This worship of property rights explains so many positions of the right-wing, in particular taxation and deregulation. Don't make me share what is mine. This is why they seem to consider "socialism" to be the greatest evil that could befall this nation.

Sunday, March 21, 2010

The Politics of Happiness

The Declaration of Independence famously proclaims that we have an inalienable right to "life, liberty, and the pursuit of happiness" (thankfully the people who wanted "property" instead of "pursuit of happiness" were voted down). In the last few years there has been a lot of research into what happiness really means.

The current New Yorker (March 22), contains a review by Elizabeth Kolbert of some new books about this research. Many of the findings are counterintuitive; for example she starts by describing a study that shows that winners of the lottery were no happier than paralyzed victims of car accidents. In addition, people are often wrong about what they think will bring them happiness.

Most of us think that becoming wealthy would make us very happy. While the research shows that rich people are happier than poor people on average across all countries, it also shows that as a country gets wealthier, the average level of happiness does not increase. In the United States over the last thirty years per-capita income has risen, the average house size has increased, and everyone now owns electronic gadgets that weren't even dreamed in 1980, yet there is no difference in the percentage of people who describe themselves as "happy."

International research also shows that the link between income and happiness is not clear-cut: "Take the case of Nigeria," Ms. Kolbert writes. "The country’s per-capita G.D.P. last year was about fourteen hundred dollars. Yet the proportion of Nigerians who rate themselves happy is as high as the proportion of Japanese, whose per-capita G.D.P. is almost twenty-five times as great."

One of the books Ms. Kolbert discusses is Derek Bok's “The Politics of Happiness: What Government Can Learn from the New Research on Well-Being.” The basic presumption of our federal government's economic policies seems to be that happiness is tied to material prosperity: everyone benefits as the Gross Domestic Product increases.

Mr. Bok, a former president of Harvard, argues, if “rising incomes have failed to make Americans happier over the last fifty years, what is the point of working such long hours and risking environmental disaster in order to keep on doubling and redoubling our GDP?” Ms. Kolbert then goes on to discuss some of Mr. Bok's policy ideas, some of which are odd: since increased material well-being doesn't make people happier we shouldn't worry about rising income inequality.

Other countries have started taking these ideas seriously:

Two years ago, the President of France, Nicolas Sarkozy, appointed a commission
to look into ways to improve the measurement of government performance. When the commission, headed by Amartya Sen and another Nobel Prize-winning economist, Joseph Stiglitz, issued its final report, last fall, it was critical of the current reliance on G.D.P., which, it argued, is a poor proxy for social progress: “For example, traffic jams may increase G.D.P. as a result of the increased use of gasoline, but obviously not the quality of life.” The group recommended that a wide variety of new statistical tools be developed, including ones that measure income distribution, natural-resource depletion, and Happiness.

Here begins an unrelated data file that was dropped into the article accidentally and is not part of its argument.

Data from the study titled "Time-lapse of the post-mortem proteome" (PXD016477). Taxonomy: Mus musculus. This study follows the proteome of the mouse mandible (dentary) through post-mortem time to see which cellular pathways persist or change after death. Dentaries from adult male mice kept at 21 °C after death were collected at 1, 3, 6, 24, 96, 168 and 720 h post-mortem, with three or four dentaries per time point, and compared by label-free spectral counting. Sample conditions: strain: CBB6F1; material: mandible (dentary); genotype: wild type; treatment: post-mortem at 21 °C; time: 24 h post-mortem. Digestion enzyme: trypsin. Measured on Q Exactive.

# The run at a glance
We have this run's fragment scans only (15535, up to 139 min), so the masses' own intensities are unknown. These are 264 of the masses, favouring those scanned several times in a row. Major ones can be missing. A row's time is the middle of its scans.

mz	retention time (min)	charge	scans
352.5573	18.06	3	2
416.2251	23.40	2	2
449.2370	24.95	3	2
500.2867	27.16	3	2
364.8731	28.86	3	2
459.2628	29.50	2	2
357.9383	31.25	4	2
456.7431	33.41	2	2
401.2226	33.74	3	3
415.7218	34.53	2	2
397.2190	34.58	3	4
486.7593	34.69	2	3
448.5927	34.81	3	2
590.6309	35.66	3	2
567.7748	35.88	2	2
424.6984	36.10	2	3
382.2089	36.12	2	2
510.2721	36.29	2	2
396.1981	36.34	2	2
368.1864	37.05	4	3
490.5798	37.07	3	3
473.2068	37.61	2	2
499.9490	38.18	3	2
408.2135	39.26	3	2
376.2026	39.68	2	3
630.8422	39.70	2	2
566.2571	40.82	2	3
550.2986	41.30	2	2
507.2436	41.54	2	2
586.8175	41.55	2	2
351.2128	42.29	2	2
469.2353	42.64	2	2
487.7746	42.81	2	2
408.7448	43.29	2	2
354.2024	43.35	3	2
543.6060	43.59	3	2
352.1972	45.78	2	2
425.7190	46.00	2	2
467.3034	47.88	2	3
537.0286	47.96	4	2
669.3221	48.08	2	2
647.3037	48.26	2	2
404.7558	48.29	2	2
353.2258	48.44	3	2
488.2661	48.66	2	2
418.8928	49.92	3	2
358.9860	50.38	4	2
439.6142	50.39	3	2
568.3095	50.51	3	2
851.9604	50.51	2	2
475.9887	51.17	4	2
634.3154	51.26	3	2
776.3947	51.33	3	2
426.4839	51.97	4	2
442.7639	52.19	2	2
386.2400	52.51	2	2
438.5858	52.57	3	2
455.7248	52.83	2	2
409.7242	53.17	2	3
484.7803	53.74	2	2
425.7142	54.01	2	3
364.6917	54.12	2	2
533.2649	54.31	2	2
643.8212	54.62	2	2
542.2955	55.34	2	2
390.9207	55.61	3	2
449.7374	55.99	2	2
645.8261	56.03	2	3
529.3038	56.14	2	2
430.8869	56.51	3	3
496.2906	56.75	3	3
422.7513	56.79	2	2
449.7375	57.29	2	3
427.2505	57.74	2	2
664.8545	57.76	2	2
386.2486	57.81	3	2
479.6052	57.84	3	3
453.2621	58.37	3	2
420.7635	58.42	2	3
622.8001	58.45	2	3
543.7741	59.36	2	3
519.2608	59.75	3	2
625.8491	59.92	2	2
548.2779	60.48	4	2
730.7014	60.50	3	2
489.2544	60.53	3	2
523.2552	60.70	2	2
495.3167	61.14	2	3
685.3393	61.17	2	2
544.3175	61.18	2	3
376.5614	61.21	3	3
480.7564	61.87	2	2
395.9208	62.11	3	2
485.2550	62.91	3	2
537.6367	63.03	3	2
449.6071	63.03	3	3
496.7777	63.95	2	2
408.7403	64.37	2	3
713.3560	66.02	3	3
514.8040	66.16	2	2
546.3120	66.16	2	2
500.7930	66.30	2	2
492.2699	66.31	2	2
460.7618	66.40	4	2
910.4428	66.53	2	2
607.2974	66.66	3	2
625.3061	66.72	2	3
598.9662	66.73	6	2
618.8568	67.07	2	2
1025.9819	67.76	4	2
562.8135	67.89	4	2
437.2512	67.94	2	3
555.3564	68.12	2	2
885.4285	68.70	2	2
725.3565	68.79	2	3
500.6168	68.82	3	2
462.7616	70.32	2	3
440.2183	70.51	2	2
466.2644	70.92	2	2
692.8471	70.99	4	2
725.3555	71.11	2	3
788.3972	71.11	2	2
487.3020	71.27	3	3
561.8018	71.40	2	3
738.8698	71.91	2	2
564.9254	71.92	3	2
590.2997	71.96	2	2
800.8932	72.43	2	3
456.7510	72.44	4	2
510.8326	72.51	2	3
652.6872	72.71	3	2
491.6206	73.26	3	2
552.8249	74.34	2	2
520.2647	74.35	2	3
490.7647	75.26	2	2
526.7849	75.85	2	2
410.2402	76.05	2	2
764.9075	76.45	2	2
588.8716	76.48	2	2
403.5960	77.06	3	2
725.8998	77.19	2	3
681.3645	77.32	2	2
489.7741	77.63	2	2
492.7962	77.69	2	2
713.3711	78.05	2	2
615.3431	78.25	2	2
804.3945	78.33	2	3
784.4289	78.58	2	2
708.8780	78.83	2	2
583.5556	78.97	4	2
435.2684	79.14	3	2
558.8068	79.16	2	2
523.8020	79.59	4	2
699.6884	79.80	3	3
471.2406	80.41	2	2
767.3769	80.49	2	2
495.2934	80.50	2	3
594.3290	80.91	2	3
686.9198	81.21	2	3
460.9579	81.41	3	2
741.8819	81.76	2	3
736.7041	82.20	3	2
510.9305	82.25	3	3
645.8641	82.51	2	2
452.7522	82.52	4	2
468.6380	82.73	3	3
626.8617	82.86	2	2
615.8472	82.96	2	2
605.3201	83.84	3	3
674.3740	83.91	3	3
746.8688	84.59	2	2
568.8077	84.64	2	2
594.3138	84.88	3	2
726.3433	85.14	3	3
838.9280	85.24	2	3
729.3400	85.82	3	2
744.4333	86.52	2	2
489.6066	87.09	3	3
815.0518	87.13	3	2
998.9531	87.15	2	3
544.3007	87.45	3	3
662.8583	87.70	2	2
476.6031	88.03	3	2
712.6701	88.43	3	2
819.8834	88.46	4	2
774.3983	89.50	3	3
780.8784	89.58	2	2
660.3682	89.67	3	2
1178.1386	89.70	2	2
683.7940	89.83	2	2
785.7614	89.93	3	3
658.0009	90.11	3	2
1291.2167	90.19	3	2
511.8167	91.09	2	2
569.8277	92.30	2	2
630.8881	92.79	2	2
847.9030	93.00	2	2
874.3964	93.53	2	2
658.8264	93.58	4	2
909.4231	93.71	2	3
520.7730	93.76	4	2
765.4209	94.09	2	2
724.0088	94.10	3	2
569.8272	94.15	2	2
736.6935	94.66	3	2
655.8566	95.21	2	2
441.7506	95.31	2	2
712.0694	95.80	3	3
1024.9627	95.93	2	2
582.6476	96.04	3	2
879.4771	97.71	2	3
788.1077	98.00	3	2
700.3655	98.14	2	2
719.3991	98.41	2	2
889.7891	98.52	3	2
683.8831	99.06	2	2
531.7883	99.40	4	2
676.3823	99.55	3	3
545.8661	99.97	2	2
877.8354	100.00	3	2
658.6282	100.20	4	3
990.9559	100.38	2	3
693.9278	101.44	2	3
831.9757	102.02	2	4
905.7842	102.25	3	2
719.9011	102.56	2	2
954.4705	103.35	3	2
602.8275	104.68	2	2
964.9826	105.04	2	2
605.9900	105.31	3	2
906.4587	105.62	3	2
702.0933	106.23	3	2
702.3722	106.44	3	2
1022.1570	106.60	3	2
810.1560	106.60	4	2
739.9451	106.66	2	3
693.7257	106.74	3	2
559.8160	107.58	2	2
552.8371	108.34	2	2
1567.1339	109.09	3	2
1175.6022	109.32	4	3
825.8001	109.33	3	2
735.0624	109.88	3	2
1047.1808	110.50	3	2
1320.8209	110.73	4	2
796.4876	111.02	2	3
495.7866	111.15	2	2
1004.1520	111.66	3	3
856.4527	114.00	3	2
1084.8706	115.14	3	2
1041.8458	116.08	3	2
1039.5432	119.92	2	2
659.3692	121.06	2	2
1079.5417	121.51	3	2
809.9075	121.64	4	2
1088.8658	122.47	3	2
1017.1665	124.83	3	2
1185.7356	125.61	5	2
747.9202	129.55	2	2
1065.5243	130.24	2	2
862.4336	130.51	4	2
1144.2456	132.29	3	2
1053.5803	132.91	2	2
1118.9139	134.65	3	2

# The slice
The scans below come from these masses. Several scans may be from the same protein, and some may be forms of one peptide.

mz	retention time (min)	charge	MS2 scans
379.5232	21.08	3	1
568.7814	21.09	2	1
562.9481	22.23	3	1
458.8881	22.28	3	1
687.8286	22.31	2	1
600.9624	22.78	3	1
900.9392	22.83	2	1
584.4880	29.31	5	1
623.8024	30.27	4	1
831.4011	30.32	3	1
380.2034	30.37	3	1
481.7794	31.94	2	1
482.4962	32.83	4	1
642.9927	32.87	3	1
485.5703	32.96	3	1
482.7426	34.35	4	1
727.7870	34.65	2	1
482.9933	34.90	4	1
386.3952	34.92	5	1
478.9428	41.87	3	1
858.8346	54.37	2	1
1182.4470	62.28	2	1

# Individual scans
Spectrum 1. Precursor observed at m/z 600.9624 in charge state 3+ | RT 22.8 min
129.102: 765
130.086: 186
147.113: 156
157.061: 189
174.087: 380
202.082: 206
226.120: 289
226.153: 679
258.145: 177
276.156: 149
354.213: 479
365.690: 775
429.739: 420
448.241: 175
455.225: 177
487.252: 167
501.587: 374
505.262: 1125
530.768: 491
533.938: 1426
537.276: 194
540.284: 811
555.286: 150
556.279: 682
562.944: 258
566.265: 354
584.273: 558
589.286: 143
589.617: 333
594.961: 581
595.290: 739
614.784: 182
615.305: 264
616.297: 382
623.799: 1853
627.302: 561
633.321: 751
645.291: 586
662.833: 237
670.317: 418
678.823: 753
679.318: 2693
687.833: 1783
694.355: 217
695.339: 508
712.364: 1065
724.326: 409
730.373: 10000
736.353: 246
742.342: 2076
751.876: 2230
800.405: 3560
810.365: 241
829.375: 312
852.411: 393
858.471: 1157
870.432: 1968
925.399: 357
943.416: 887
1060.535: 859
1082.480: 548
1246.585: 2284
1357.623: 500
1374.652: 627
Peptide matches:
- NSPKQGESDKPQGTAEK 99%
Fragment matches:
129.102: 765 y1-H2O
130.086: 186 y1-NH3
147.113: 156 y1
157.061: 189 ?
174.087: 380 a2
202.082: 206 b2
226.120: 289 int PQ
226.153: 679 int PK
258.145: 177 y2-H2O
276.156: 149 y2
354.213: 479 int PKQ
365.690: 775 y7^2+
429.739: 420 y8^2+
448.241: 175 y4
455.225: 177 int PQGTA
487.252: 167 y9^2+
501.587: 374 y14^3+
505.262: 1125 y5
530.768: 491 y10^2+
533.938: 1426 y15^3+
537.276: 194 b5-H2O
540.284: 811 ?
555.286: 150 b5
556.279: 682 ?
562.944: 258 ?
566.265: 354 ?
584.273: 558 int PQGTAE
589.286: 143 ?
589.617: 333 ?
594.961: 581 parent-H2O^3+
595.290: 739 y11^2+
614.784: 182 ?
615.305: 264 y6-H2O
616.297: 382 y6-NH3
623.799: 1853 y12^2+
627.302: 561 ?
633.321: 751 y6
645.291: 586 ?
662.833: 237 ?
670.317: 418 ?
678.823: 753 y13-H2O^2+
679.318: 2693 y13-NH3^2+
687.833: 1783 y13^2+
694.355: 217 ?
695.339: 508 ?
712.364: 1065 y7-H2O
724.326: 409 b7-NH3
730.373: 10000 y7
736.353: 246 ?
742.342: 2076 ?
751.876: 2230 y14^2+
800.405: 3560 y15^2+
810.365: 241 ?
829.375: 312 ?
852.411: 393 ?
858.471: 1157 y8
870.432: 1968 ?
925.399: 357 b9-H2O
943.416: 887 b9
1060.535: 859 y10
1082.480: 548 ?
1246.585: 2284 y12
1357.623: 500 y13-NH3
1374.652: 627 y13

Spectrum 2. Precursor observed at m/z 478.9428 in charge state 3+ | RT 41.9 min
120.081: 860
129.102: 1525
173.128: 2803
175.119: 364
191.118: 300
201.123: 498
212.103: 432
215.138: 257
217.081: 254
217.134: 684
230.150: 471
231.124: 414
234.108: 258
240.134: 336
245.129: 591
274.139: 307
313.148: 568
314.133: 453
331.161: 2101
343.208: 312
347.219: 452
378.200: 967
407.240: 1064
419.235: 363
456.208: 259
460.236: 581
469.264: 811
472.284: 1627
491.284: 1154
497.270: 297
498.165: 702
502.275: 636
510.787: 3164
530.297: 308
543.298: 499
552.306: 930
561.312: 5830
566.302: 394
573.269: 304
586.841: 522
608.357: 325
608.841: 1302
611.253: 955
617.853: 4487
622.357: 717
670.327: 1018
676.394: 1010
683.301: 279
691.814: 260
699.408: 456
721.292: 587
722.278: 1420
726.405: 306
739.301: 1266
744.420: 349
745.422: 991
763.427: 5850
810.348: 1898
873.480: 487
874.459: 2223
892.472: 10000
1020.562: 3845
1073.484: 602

I waited in vain for some mention of Eric Weiner's best-selling "The Geography of Bliss," a travelogue exploring why certain countries' people are happier on average than the rest of the world, or of the Kingdom of Bhutan, which invented the concept of Gross Domestic Happiness as an economic measure, since both of these fit in perfectly with the premise of her article, which is the policy implications of happiness research.

In April of 2008 I wrote about Weiner's book and Bhutan. The following is from "Gross Domestic Happiness":

How do we measure our national prosperity? One of the main measuring devices is something called the Gross Domestic Product (GDP), the sum of all economic activity in the country. The concept of GDP was first developed in the early 1930’s, and it is understandable that in the depths of the Depression prosperity would have been defined in a purely materialistic way. But seventy-five years later is this a good measure of the health of our economy?

Now that most of us no longer struggle to feed our families, what is it that makes us feel prosperous? Is it a few more electronic gadgets, or is it leisure time to enjoy our families and explore our interests? When is the last time you lay on the ground and watched the clouds go by? What is the value of that? Does prosperity just mean more jobs and industry regardless of the environmental cost or does it also require clean air and water?

I think the problem with GDP as an economic measure is that it is devoid of all value except one: money. GDP measures how much you produce, but not what you produce, or how you produce it.